It is also a first for O.Y.E. Records and kudos for coming out with a daring and electrifying piece of excellence. "My Music My Friends My Time" includes numerous musicians from all genres and areas of jazz. Percussionist Marc Quinones makes his presence and eclectic abilities known throughout the project with unique approach. Bobby Allende can ignite a room with his conga flair along with the vibrant string work of guitarist Ron De Jesus. However, the talent in totality in this high-energy jam session, which embraces this project, is a boatload of excellence. Of course less the listener forget the pulsating beat coming from the bass of Oskar Cartaya, simply outstanding Latino presence all around!
Cartaya prolonged wait to attempt a solo project may be puzzling to some but his response to that was defended by logic, "Because I was waiting for the moment to happen. It wasn’t something that could be rushed or forced." Cartaya explains. Prior to this undertaking his talents were experienced in such projects as "Passion Dance" by Herb Albert and "Plenarriquena" for Jennifer Lopez, along with tour dates with Spyro Gyra, Tito Puente, and Obie Bermudez. So it is not surprising his debut project was on hold. From being involved with Grammy award winning compositions to movie soundtracks, Cartaya was certain to be success on his own.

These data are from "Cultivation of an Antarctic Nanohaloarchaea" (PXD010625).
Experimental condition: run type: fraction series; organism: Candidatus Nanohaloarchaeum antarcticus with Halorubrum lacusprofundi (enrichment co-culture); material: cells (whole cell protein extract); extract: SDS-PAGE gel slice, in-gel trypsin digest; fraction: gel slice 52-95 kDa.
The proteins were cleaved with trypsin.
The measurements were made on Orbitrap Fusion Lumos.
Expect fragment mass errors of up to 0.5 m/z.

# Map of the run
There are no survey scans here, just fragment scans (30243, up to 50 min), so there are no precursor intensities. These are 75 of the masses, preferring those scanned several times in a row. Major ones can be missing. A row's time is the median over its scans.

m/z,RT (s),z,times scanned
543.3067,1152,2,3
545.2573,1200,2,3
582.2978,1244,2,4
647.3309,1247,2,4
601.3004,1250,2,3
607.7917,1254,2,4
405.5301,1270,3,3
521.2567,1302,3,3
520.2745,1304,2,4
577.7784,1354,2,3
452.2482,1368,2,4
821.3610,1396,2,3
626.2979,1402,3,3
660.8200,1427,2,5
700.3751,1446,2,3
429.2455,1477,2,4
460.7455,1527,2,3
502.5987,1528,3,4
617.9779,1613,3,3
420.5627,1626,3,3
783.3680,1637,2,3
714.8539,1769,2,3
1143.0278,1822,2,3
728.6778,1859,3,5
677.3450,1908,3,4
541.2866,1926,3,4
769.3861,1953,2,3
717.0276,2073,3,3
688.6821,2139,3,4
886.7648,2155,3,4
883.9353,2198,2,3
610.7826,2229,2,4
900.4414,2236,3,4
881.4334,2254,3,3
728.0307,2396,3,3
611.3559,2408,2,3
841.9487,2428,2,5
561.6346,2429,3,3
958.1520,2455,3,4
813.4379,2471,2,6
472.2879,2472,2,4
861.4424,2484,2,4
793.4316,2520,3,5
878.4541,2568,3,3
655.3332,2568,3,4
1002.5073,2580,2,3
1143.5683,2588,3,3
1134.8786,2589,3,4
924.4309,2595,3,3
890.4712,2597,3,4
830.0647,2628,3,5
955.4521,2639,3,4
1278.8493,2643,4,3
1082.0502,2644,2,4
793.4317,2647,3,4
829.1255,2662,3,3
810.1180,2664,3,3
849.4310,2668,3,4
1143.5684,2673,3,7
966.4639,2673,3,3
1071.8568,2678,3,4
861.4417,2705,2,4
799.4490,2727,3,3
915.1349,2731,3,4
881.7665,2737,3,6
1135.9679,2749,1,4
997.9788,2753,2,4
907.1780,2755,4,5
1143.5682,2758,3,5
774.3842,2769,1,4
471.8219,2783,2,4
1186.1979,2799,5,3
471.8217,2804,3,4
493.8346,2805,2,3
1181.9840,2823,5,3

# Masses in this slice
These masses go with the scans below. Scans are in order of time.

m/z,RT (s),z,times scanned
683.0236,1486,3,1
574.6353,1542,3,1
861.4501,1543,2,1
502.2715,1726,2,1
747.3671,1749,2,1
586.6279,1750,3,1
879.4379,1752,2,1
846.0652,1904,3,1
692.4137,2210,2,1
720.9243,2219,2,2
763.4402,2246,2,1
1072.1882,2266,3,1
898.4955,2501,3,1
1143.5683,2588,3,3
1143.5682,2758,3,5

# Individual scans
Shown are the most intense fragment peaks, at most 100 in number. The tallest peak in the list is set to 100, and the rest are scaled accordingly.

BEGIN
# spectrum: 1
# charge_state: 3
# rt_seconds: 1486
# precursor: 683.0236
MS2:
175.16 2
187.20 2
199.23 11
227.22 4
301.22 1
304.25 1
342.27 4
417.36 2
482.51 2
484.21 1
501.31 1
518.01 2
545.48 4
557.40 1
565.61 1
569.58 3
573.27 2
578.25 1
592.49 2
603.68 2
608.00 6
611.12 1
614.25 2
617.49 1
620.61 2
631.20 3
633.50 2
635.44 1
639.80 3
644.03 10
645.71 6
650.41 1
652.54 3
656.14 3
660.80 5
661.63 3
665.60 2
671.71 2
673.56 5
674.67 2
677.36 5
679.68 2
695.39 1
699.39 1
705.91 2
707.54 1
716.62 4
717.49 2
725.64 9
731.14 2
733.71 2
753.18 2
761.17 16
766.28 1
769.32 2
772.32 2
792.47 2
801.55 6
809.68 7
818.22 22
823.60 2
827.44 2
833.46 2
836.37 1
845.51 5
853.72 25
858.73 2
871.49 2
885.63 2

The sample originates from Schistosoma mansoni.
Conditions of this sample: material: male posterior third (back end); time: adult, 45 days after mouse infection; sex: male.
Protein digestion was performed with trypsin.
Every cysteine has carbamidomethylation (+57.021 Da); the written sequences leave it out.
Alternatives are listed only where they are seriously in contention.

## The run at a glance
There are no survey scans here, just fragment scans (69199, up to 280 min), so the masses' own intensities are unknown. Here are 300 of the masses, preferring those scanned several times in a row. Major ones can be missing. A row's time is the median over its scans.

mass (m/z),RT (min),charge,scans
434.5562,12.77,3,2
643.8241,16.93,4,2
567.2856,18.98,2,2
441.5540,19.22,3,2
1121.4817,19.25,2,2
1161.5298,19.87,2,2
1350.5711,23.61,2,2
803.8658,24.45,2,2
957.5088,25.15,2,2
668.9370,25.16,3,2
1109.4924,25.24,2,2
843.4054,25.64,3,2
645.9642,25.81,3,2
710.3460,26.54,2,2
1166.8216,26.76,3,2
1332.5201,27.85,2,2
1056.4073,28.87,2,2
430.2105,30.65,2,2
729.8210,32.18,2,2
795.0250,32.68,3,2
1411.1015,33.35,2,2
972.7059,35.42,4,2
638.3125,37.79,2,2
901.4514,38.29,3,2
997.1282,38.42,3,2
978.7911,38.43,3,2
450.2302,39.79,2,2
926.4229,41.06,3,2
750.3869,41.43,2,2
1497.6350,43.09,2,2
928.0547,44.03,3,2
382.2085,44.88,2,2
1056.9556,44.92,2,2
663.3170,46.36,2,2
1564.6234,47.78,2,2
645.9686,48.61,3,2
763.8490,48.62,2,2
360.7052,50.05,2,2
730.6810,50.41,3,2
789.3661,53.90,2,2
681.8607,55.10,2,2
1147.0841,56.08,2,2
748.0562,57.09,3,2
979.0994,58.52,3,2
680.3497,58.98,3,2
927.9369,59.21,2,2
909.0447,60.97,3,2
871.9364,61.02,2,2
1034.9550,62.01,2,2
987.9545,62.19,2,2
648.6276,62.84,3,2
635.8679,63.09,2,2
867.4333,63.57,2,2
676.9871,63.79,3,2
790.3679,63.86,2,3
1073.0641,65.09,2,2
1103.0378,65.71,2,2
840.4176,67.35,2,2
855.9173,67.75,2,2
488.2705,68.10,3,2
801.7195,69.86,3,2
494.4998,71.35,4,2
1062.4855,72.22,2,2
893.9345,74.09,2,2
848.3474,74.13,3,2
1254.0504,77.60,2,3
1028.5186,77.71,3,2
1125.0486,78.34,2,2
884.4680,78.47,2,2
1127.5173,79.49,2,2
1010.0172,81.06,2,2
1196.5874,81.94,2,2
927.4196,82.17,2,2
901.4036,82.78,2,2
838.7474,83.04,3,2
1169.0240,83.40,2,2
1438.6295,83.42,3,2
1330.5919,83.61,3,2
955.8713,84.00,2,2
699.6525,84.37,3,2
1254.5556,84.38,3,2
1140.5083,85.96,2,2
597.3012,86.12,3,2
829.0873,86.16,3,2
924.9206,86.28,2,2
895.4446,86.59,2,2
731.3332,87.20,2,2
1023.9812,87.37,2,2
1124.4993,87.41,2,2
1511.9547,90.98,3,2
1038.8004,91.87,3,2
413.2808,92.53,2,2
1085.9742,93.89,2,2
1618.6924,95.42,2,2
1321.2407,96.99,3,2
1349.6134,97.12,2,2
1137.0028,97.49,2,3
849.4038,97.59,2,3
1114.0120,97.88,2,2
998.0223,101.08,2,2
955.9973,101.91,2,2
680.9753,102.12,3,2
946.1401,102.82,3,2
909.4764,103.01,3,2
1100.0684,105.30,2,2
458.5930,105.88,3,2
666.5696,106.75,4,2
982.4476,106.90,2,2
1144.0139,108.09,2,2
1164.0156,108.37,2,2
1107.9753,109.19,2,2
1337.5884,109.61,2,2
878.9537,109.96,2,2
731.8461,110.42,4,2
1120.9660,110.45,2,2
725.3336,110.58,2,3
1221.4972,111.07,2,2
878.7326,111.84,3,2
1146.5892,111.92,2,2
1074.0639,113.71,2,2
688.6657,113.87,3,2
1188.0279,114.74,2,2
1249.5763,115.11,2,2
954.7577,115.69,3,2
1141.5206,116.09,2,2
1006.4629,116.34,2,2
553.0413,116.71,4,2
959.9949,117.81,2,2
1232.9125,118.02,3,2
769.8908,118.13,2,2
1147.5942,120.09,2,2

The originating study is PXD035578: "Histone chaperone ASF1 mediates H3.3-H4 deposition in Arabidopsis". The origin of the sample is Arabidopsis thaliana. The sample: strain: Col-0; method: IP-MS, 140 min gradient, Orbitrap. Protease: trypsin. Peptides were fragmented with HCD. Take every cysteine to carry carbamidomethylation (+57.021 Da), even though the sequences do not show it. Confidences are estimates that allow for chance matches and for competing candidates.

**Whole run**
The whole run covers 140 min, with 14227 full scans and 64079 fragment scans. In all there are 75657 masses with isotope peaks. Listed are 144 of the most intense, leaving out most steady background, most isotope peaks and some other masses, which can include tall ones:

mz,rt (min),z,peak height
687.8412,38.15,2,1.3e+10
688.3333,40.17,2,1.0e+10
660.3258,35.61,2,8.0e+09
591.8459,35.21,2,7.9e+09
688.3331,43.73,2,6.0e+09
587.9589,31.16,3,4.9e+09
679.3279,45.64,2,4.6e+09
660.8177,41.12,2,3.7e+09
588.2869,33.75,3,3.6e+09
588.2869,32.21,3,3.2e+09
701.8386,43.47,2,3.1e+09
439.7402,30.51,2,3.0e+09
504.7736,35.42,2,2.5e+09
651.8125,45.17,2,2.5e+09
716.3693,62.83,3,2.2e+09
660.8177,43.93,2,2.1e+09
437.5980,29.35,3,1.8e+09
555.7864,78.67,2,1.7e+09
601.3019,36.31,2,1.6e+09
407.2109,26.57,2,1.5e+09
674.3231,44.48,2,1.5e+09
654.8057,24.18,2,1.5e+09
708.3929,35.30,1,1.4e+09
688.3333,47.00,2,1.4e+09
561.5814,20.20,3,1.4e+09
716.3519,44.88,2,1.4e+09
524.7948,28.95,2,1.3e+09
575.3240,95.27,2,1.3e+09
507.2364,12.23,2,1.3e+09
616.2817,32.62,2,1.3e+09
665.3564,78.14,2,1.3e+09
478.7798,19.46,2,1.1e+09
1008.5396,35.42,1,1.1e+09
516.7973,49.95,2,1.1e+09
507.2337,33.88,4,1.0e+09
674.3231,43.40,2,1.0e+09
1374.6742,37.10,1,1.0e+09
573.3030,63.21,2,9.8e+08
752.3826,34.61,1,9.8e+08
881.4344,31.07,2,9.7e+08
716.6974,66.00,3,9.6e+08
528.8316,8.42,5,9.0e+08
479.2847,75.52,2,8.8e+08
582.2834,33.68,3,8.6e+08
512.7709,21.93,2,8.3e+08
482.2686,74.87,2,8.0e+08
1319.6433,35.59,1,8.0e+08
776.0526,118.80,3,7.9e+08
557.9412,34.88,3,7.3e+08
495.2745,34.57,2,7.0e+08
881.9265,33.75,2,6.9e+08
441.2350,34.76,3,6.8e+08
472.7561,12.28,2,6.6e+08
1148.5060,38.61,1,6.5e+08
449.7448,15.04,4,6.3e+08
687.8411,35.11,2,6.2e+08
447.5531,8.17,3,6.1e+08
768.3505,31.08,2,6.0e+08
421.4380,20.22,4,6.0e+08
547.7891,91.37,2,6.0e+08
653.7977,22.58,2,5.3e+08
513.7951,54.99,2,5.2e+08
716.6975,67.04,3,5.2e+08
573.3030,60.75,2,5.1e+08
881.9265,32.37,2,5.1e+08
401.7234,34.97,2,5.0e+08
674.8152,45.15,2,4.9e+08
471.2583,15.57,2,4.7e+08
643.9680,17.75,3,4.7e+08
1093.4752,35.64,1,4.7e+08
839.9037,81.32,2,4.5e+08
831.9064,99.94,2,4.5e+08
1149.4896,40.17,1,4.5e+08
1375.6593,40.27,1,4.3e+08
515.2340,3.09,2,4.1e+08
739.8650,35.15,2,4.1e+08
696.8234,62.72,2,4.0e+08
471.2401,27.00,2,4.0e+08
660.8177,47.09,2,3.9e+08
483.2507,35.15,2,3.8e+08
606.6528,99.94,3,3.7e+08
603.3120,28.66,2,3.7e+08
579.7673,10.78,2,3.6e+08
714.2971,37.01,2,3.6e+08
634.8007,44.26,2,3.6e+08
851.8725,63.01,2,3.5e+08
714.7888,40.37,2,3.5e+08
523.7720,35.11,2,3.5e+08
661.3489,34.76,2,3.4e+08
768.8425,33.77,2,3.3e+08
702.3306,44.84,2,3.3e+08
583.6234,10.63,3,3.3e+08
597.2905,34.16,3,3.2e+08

In the world of music, influences deliver that drive to accomplish a project that expresses one within, for Cartaya those mentors are many, "Some of the great players from Bobby Valentin to Eddie Gomez and friends like Marcus Miller & Abe Laborial" Cartaya states.
As for a Latino Jazz piece, this project in ways displays why the public is thirsty for more of this specific genre. The fire, passion, and strong free wheeling composition, so it seems, evolves out of these cuts. So it brings to question the state of Latin jazz in our world today. "Latin Jazz is evolving into a fusion of players from all walks of life adding their flavors into the mix. Very exciting is how the younger generation is giving it their interpretation." Cartaya explains.
"El Yunque" the pulsating bass of Cartaya takes real form as it marries the sounds of Nick Smith’s keyboards. It is interesting to note the strength and power the bass can have in music through this piece. Stunning composition to set the tone for the project.
"Lamento" the mellow tones of the Cartaya bass take the direction of the piece through an expected course. Kirk Whalum’s talent and control of the saxophone makes a statement as the piece progresses. This piece has such an uncomplicated sinuous sound, which expresses an enormous amount of feel in its arraignment.
All the cuts in this project bring esteem and enhanced recognition to the genre of Latino Jazz, very well presented and produced. The entire cast has put forth a strong effort with a true sensual Latin appeal. It’s a whole lot of Latin mystique floating in a pool of pure cool!